The RIPASA score is a simple system with better sensitivity and specificity than the modified Alvarado score. It consists of 14 clinical parameters that can be obtained from a good patient history, a clinical examination and laboratory investigations. Our results showed that the RIPASA score had a better sensitivity, specificity, NPV and diagnostic accuracy than the modified Alvarado score in general. However, further studies are needed to confirm this impression.

 

Funding: None.

Ethical approval: The study was approved by the Institutional Review Board.

Conflicts of interest: The authors declare that there are no conflicts of interest regarding the publication of this paper.

Contributors: Shuaib A proposed the study, analyzed the data and wrote the first drafts. All authors contributed to the design and interpretation of the study and to further drafts.

 

REFERENCES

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2 Wani MM, Yousaf MN, Khan MA, Abdul B, Durrani M, Shafi M. Usefulness of the Alvarado scoring system with respect to age, sex and time of presentation, with regression analysis of individual parameters. Internet J Surg. 2007; 11:562–9.

3 Kalan M, Talbot D, Cunliffe WJ, Rich AJ. Evaluation of the modified Alvarado score in the diagnosis of acute appendicitis: a prospective study. Ann R Coll Surg Engl. 1994;76(6):418–9.

4 Kanumba ES, Mabula JB, Rambai P, Chalya PL. Modified Alvarado Scoring System as a diagnostic tool for acute appendicitis at Bugando Medical Centre, Mwanza, Tanzania. BMC Surg. 2011;11:4.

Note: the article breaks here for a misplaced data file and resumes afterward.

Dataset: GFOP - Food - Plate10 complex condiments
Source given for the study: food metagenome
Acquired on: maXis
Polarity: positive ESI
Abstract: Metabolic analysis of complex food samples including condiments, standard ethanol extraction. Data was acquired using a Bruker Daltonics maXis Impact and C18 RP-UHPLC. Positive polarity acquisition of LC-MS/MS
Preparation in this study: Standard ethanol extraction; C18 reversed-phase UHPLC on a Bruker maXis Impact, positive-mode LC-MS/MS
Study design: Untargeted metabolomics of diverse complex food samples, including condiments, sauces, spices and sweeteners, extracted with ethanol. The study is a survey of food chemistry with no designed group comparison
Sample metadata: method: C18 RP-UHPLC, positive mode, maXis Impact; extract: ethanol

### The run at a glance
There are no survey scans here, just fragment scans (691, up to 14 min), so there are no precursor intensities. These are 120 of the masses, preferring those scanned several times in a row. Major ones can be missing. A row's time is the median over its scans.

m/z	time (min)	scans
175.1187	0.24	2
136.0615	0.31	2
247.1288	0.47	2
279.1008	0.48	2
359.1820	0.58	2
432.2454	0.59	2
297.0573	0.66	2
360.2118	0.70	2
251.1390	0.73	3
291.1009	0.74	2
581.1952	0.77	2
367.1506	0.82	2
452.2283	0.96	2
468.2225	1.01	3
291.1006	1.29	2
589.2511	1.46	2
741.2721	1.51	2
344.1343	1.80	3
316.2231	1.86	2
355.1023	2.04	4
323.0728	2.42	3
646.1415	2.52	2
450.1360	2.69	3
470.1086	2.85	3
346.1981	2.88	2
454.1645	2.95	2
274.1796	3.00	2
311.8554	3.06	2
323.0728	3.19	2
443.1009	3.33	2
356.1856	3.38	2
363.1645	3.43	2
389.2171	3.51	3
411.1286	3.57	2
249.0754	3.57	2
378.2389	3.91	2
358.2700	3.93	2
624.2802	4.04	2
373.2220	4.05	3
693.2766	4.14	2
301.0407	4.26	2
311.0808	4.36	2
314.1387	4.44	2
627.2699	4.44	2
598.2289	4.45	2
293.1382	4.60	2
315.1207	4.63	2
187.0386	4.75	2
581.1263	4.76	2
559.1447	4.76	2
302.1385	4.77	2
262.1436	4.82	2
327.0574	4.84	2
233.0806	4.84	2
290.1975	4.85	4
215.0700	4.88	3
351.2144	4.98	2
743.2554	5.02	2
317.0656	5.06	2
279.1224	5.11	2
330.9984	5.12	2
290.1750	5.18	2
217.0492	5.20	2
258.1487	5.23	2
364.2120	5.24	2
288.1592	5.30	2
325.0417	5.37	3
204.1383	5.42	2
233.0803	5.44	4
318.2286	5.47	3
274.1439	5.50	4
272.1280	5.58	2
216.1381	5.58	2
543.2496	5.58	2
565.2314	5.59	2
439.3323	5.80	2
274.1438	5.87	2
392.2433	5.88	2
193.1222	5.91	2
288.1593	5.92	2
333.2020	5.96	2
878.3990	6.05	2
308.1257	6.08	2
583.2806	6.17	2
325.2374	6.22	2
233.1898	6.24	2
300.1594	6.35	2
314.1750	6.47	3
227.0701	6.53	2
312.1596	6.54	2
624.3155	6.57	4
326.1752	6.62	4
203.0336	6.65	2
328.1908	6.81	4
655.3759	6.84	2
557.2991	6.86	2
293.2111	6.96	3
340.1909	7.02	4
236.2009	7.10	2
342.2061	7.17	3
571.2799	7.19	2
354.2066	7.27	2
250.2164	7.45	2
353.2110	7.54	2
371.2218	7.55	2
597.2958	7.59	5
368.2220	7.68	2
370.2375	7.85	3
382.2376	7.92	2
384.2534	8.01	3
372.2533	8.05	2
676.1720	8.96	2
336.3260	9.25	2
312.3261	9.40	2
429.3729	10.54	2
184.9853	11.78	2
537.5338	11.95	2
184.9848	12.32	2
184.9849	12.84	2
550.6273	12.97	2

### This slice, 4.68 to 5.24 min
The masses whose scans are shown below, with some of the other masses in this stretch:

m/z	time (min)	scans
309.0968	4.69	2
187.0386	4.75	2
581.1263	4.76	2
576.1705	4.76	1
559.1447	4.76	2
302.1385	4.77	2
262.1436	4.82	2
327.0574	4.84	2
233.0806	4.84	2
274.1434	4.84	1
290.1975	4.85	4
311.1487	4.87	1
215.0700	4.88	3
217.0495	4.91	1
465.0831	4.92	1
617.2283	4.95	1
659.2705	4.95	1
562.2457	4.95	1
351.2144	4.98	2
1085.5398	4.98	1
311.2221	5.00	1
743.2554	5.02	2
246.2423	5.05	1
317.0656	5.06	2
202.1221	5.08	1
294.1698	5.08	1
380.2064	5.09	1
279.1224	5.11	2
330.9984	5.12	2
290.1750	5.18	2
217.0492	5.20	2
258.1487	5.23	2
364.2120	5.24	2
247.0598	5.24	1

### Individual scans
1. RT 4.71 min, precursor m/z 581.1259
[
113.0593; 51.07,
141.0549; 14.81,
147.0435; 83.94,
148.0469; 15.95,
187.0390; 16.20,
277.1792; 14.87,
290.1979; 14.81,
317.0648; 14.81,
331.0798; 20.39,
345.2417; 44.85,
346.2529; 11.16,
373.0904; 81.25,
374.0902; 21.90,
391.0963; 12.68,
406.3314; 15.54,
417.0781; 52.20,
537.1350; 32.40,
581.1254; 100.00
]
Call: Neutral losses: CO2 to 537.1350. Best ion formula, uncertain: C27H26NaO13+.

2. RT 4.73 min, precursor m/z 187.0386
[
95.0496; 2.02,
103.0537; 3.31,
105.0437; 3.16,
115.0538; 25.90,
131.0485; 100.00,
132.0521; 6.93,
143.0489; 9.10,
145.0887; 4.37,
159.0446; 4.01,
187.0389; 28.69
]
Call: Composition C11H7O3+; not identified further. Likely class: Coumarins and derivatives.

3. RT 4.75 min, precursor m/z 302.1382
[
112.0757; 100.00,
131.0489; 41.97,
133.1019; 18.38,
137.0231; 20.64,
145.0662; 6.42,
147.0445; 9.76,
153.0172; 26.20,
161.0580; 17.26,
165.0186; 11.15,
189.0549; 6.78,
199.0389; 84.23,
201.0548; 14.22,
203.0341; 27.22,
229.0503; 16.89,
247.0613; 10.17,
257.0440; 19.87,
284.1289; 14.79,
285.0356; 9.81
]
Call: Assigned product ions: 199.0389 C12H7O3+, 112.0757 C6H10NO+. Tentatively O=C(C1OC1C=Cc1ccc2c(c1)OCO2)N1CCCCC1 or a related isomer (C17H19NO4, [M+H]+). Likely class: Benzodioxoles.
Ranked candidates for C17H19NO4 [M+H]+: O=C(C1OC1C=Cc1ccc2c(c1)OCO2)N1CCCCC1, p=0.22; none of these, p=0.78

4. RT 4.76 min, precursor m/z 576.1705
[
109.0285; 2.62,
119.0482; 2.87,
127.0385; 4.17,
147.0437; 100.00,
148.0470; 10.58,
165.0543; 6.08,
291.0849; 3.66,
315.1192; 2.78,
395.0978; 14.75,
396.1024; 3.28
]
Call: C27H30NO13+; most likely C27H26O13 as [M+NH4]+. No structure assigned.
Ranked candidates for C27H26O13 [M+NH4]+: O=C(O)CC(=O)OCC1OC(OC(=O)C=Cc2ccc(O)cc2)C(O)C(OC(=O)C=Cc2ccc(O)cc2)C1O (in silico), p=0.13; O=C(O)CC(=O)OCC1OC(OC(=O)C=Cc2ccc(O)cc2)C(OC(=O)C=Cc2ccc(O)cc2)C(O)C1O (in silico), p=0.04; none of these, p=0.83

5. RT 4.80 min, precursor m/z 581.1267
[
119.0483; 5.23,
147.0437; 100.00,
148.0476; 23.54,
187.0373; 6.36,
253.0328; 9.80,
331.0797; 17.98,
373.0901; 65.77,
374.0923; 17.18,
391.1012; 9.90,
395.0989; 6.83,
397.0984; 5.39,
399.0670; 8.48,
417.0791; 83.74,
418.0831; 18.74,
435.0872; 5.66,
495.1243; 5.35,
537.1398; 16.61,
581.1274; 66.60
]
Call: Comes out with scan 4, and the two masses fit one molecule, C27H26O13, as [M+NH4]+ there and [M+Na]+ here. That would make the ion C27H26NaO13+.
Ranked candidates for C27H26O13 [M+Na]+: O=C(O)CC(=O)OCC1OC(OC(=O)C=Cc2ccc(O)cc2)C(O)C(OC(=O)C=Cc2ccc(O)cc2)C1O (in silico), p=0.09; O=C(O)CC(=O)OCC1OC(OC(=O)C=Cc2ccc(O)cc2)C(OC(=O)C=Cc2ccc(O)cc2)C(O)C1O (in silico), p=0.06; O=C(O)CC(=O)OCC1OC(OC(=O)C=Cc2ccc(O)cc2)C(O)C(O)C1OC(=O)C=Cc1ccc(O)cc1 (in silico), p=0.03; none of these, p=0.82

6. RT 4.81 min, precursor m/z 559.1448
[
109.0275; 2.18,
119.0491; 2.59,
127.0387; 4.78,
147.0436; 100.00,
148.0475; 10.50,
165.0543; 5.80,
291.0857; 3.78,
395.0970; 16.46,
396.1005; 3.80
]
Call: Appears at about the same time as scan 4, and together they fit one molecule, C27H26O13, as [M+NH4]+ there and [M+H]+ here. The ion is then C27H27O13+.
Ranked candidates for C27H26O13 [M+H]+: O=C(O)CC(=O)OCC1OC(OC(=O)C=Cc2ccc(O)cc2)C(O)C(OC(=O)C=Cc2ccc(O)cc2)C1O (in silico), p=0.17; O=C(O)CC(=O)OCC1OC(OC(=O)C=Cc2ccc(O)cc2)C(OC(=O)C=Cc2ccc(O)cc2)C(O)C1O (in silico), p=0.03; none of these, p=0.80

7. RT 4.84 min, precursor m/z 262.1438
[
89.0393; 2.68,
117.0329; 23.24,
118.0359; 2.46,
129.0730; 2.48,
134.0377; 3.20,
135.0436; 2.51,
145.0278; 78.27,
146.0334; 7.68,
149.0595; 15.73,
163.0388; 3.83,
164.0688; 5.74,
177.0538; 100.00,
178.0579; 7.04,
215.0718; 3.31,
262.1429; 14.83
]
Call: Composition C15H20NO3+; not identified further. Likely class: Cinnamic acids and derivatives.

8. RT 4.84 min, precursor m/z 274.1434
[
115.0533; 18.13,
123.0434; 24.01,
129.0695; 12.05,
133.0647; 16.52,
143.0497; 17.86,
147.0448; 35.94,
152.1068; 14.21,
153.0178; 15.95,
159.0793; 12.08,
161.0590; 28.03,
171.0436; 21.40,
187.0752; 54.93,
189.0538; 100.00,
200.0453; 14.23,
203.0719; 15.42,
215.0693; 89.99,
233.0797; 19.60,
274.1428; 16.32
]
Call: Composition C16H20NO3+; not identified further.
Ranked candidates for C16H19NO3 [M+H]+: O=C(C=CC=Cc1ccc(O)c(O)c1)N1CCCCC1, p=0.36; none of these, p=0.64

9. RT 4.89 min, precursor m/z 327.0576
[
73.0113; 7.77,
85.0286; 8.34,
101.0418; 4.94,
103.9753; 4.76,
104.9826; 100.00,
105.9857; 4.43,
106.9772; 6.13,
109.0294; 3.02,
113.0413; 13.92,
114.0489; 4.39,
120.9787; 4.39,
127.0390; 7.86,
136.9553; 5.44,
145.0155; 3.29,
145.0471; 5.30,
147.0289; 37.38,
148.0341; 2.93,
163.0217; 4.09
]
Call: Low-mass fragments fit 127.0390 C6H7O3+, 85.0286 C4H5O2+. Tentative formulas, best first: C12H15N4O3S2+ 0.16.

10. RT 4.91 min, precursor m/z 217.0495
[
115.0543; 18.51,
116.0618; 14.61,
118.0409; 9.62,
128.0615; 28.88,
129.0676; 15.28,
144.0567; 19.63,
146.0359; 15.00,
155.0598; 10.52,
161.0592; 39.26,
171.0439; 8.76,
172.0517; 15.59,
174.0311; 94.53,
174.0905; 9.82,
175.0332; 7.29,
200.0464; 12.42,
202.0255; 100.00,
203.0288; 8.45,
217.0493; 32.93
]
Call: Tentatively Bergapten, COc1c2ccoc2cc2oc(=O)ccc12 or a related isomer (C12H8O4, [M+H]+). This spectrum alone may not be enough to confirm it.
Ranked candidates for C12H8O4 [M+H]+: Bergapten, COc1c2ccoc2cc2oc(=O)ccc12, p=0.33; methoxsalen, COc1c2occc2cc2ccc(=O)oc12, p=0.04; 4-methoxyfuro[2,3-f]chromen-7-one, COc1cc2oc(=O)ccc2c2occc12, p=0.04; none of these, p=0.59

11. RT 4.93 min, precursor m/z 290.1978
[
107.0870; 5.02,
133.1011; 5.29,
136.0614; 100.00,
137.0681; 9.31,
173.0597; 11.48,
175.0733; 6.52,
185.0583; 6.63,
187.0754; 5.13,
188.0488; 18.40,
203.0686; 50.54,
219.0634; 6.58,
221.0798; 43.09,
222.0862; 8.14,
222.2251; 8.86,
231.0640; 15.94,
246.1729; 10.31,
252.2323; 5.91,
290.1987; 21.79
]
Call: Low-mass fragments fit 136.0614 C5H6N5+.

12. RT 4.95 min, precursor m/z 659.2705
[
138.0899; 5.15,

5 Chong CF, Thien A, Mackie AJ, Tin AS, Tripathi S, Ahmad MA, et al. Evaluation of the RIPASA score: A new scoring system for the diagnosis of acute appendicitis. Singapore Med J. 2010; 51(3):220–5.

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11 Ünlüer EE, Urnal R, Eser U, Bilgin S, Hacıyanlı M, Oyar O, et al. Application of scoring systems with point-of-care ultrasonography for bedside diagnosis of appendicitis. World J Emerg Med. 2016;7(2):124–9.

12 Chong CF, Thien A, Mackie AJ, Tin AS, Tripathi S, Ahmad MA, et al. Comparison of RIPASA and Alvarado scores for the diagnosis of acute appendicitis. Singapore Med J. 2011;52(5): 340–5.

13 Terasawa T, Blackmore CC, Bent S, Kohlwes RJ. Systematic review: Computed tomography and ultrasonography to detect acute appendicitis in adults and adolescents. Ann Intern Med. 2004;141:537–46.

14 Andersson M, Andersson RE. The appendicitis inflammatory response score: a tool for the diagnosis of acute appendicitis that outperforms the Alvarado score. World J Surg. 2008; 32:1843–9.

15 Von-Mühlen B, Franzon O, Beduschi M, Kruel N, Lupselo D. Air score assessment for acute appendicities. ABCD Arq Bras Cir Dig. 2015;28(3):171–173.

16 Malyar AA, Singh B, Dar HM, Ahmad MM, Bhat SB. A comparative study of appendicitis inflammatory response (AIR) score with Alvarado score in diagnosis of acute appendicitis. BMMR. 2015; 18(3): 72–76.

Received January 25, 2017

Accepted after revision July 18, 2017